Saturday, March 31, 2007



Written by Frank Miller, directed, evidently, by Leni Riefenstahl. Good God, this thing is horrendous on soooo many levels. Without exagerration, I can say that it is about as close to Nazi (not just fascist) propaganda as you will ever see from a major motion picture studio. From King Xerxes as an inexplicably 10 1/2 foot tall, body-pierced, mincing black queen, to the unsubtle message that dark-skinned people, Democrats and the "genetically impure" all deserve to die, the message is pounded home with the subtlety of a battle-axe. And history? Oh Lord, forget history. Here, the Persian Army is composed of armored rhinoceroses, elephants, cave trolls and ninja (wearing identical silver kabuki masks) and sixty-five million orcs. Leonidas, who in reality was King of a Sparta that enslaved 8 out of 10 of his subjects, fights for "freedom" and "reason" against the forces of multi-culturalism, gay rights, sniveling peace-niks (in the form of Theron as John Kerry) and cowardly untrustworthy allies. Don't get me wrong; Thermopylae was an important battle. And we're lucky the Greeks ultimately won, since otherwise democracy would have died in its infancy. But this? This is nothing but Birth of a Nation for neo-cons. Just...horrible. Really, really horrible.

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Wednesday, March 28, 2007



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Monday, March 19, 2007


Recent Comics I Have Read

52 #41: Space, blah, blah; Rene Montoya IS THE NEW QUESTION!! Get it? See? See? Blah, blah. Ralph Dibny is now just another grim n gritty obsessive jerk. Oh, and more space stuff.

New Avengers #27: A one-shot character you never-really cared about who is really another B-List supporting character you never cared about is dead. Or possibly not. Also, Elektra.

Batman Confidential #3: Because you can't get enough tales of Batman's early adventures. Bad art. Uninteresting story.

Civil War #7: The BIG CONFLICT. Which wasn't all that great. And this--this--is how it ends? Cap notices that superhero battles tear up real estate (surely a surprise to him after THE LAST FORTY YEARS), bursts into tears and surrenders? Invisible Woman vs. Taskmaster was about the only highlight. And why is that the Texas Avengers consists ENTIRELY of lame stereotypes? Plus Hank Pym. Wheee. In the end, I found this series to be an incomprehensible mish-mash, with characters behave completely out of character, and a political motive that started out strong (or at least semi-coherent) but went insanely over-the-top. If there was supposed to be a political message in this, a sort of post 9-11 cautionary tale, it was lost in the murk.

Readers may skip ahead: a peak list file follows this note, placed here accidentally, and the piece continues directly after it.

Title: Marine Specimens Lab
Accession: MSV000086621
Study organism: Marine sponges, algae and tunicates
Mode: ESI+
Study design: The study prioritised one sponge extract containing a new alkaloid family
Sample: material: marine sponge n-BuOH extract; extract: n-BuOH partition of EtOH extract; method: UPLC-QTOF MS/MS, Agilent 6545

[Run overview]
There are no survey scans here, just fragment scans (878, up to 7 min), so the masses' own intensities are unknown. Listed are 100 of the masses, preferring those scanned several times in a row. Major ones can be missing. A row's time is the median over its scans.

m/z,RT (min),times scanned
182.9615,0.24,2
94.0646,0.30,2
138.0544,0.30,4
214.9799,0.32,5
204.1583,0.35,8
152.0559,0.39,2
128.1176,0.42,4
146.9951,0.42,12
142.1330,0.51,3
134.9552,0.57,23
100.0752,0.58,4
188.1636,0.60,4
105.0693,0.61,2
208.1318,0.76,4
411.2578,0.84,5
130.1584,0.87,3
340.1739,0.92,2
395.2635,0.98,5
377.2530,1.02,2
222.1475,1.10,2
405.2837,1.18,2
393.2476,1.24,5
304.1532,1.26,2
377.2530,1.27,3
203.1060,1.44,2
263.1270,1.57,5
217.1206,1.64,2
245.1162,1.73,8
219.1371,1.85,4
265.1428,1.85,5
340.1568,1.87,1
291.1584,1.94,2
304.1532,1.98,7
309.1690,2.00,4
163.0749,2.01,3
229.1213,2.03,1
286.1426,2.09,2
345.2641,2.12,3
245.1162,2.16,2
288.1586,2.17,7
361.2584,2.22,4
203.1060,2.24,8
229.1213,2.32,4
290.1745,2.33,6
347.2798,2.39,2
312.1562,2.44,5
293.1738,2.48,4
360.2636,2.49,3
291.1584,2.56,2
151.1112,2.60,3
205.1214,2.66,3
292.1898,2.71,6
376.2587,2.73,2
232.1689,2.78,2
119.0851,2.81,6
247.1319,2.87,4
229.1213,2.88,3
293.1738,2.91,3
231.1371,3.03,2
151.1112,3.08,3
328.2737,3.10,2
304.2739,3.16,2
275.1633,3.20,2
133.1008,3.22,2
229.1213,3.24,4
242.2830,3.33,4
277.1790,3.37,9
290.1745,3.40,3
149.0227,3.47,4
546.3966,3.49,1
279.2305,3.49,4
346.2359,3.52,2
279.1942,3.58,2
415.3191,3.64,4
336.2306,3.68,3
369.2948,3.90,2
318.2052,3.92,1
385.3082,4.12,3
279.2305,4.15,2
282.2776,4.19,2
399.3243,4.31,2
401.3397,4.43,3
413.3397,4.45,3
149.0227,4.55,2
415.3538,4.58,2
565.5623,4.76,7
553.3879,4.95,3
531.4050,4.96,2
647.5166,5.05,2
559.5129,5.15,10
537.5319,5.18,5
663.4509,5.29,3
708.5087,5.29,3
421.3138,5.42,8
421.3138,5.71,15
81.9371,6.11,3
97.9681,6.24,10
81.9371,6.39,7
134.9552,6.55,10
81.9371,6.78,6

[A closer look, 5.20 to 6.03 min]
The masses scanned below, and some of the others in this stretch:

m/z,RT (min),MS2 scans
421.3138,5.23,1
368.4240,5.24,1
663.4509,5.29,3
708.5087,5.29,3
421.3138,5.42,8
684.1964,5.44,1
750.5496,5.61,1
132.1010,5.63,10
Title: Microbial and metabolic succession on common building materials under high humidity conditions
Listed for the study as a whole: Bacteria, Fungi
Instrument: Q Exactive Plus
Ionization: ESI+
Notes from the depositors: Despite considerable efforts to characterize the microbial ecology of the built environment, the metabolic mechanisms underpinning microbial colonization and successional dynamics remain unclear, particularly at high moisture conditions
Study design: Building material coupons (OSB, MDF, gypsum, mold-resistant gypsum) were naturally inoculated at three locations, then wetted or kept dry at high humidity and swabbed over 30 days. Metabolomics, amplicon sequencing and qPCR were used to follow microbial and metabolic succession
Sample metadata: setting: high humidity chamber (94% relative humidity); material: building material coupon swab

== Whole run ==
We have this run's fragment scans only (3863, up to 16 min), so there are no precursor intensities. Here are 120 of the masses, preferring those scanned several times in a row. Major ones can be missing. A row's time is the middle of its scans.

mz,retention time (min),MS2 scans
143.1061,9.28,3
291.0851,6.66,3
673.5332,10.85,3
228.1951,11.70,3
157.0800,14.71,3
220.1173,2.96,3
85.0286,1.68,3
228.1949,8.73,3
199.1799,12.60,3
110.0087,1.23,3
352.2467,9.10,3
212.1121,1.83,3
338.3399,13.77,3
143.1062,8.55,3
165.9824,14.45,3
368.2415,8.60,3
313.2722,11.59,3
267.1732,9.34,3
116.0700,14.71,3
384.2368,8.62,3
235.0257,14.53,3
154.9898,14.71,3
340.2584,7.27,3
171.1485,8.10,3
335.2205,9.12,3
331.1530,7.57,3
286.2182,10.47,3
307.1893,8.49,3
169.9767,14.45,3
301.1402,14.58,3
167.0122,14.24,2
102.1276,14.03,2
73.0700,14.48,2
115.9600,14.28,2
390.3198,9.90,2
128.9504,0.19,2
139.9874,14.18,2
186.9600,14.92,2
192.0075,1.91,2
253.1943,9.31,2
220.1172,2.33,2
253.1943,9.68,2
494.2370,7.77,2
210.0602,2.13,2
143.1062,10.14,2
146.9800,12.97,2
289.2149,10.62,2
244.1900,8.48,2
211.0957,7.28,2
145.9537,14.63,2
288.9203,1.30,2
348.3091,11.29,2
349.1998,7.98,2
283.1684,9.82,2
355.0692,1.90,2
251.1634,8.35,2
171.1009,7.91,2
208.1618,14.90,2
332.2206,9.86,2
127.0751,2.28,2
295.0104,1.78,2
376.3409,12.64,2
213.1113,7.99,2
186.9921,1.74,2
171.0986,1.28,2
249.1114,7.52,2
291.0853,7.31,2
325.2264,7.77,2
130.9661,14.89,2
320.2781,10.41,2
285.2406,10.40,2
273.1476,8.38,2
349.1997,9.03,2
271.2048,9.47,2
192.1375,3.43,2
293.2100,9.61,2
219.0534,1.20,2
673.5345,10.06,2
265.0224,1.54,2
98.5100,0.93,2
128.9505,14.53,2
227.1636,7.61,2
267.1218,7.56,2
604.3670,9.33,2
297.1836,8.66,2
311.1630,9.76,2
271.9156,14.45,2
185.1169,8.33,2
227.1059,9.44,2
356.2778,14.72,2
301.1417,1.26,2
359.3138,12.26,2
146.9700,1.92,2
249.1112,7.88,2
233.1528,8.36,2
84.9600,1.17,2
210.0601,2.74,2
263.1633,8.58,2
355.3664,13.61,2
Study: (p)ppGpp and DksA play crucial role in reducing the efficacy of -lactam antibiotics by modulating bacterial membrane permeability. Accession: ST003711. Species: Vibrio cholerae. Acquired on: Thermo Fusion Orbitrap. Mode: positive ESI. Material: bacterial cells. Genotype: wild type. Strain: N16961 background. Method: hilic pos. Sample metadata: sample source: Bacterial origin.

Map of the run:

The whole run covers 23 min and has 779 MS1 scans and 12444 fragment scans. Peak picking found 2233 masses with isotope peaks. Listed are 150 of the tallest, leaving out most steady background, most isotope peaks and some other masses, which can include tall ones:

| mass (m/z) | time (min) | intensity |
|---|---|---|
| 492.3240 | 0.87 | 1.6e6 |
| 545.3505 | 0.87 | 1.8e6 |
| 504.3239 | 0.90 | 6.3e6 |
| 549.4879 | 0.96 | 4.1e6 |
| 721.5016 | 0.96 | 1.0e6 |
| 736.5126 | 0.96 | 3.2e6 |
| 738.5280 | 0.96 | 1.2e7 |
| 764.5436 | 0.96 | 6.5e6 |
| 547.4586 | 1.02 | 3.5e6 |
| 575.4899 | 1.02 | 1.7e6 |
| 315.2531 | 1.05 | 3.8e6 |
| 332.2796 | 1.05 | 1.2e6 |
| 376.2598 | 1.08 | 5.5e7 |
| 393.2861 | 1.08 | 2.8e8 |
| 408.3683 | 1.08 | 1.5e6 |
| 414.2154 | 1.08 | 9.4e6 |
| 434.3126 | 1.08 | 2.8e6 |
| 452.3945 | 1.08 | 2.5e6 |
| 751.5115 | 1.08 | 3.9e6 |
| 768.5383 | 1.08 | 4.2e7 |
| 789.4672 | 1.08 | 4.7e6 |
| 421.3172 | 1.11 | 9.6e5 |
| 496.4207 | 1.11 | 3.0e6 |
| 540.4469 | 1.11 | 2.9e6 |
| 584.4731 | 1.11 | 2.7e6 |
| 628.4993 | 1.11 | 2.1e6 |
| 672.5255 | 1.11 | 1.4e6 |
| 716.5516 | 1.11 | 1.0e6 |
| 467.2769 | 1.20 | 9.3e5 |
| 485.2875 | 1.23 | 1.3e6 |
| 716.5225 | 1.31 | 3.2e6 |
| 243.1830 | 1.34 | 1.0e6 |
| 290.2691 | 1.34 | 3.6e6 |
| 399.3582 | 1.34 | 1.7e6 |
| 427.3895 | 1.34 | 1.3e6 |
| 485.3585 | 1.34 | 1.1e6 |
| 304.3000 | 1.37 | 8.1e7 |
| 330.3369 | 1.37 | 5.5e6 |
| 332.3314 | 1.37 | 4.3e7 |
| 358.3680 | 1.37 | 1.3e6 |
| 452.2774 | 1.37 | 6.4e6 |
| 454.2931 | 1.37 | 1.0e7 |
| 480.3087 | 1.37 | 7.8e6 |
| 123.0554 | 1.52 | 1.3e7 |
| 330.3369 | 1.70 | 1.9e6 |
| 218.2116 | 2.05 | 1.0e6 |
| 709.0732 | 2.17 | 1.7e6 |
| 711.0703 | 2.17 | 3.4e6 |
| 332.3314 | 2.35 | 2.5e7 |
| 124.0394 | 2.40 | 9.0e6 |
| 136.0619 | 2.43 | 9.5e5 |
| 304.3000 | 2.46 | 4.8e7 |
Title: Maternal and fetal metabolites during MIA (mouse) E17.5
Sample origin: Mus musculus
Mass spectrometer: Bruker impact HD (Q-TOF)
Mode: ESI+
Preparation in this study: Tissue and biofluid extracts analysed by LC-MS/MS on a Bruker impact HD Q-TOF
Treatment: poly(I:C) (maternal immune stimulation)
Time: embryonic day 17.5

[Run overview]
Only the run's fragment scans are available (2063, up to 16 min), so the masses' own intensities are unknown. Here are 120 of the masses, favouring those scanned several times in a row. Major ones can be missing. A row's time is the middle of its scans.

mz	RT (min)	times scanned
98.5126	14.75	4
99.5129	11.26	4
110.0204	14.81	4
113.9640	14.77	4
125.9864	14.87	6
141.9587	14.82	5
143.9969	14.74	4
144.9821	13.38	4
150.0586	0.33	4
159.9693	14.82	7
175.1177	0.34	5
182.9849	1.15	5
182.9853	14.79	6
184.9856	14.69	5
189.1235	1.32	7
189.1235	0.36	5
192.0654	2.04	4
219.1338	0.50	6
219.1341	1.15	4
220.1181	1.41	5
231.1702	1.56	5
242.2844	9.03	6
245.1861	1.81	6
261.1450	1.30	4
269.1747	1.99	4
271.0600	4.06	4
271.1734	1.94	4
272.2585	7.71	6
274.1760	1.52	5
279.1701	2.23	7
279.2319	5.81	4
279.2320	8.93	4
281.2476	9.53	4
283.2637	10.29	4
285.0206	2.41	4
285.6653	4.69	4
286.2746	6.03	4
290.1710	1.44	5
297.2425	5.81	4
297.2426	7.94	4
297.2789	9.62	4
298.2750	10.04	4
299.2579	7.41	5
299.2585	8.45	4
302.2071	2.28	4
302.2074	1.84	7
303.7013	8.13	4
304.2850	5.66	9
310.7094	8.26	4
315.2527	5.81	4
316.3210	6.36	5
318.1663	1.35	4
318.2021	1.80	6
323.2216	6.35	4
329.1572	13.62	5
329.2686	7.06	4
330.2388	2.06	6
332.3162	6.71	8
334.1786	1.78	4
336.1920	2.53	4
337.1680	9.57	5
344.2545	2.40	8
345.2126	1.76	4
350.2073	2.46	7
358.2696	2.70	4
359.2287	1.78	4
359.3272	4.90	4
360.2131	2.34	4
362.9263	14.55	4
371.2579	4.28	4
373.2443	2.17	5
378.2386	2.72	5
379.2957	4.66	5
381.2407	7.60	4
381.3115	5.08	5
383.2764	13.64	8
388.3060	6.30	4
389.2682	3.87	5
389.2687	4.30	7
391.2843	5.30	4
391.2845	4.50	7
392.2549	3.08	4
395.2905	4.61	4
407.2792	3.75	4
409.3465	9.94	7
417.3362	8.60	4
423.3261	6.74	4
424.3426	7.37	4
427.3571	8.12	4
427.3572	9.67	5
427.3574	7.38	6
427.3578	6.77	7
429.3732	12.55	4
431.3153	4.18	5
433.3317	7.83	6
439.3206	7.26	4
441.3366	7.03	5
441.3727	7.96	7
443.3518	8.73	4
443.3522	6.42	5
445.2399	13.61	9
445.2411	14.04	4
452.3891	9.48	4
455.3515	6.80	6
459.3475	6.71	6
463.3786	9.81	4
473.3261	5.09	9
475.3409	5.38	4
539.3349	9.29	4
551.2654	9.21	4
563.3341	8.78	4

Detective Comics #829: The start of what looks like another good story-arc, focusing again on Robin. "Mister Wayne, your son is here," was a poignant line. Not sure yet if I like the Andy Clarke art; seems a little too bright for the Batman.

Ultimate Fantastic Four #39: Ultimate Diablo, well-presented. The Thing's mother is cool. Hadrian's arch as star-gate also cool. Not a fan of the Scott Kolins art, though the gimmick here is that they have Mark Brooks (who is much better) doing the scenes with Diablo.

Frontline #11: So...we hate Cap because...he...isn't on MySpace? Hwah? So, what, Britney Spears should be the new Captain America? And Tony Stark did all this to make money? Or he started a war with Atlantis to...get a new prison? Or something? Gah.

Green Arrow #71: Red Hood (whom I despise with the fiery passion of a thousand red-hot suns) vs. Green Arrow; Brick vs. the Batman. Speedy gets clocked off-panel? Speedy, the girl hostage. Heh. You hated that.

Justice League of America #6: The end of the occasionally entertaining but mostly ponderous Red Tornado saga with an extremely graphic, stomach-churning battle. Vixen is handled well; and the true extent of her power is awesome to behold. Not to mention her Golem-esque fixation on the totem that controls it.

Justice Society of America #3: Cyclone has a ludicrously insipid costume and is apparently going commando on the cover. Quick! The Blockade Boy Signal! And more grotesque over-the-top massacres of innocent women and children. Do we really need that? Wildcat interacting with his son was handled very well, understated and not maudlin. And I like the new look for Sand(man) immensely.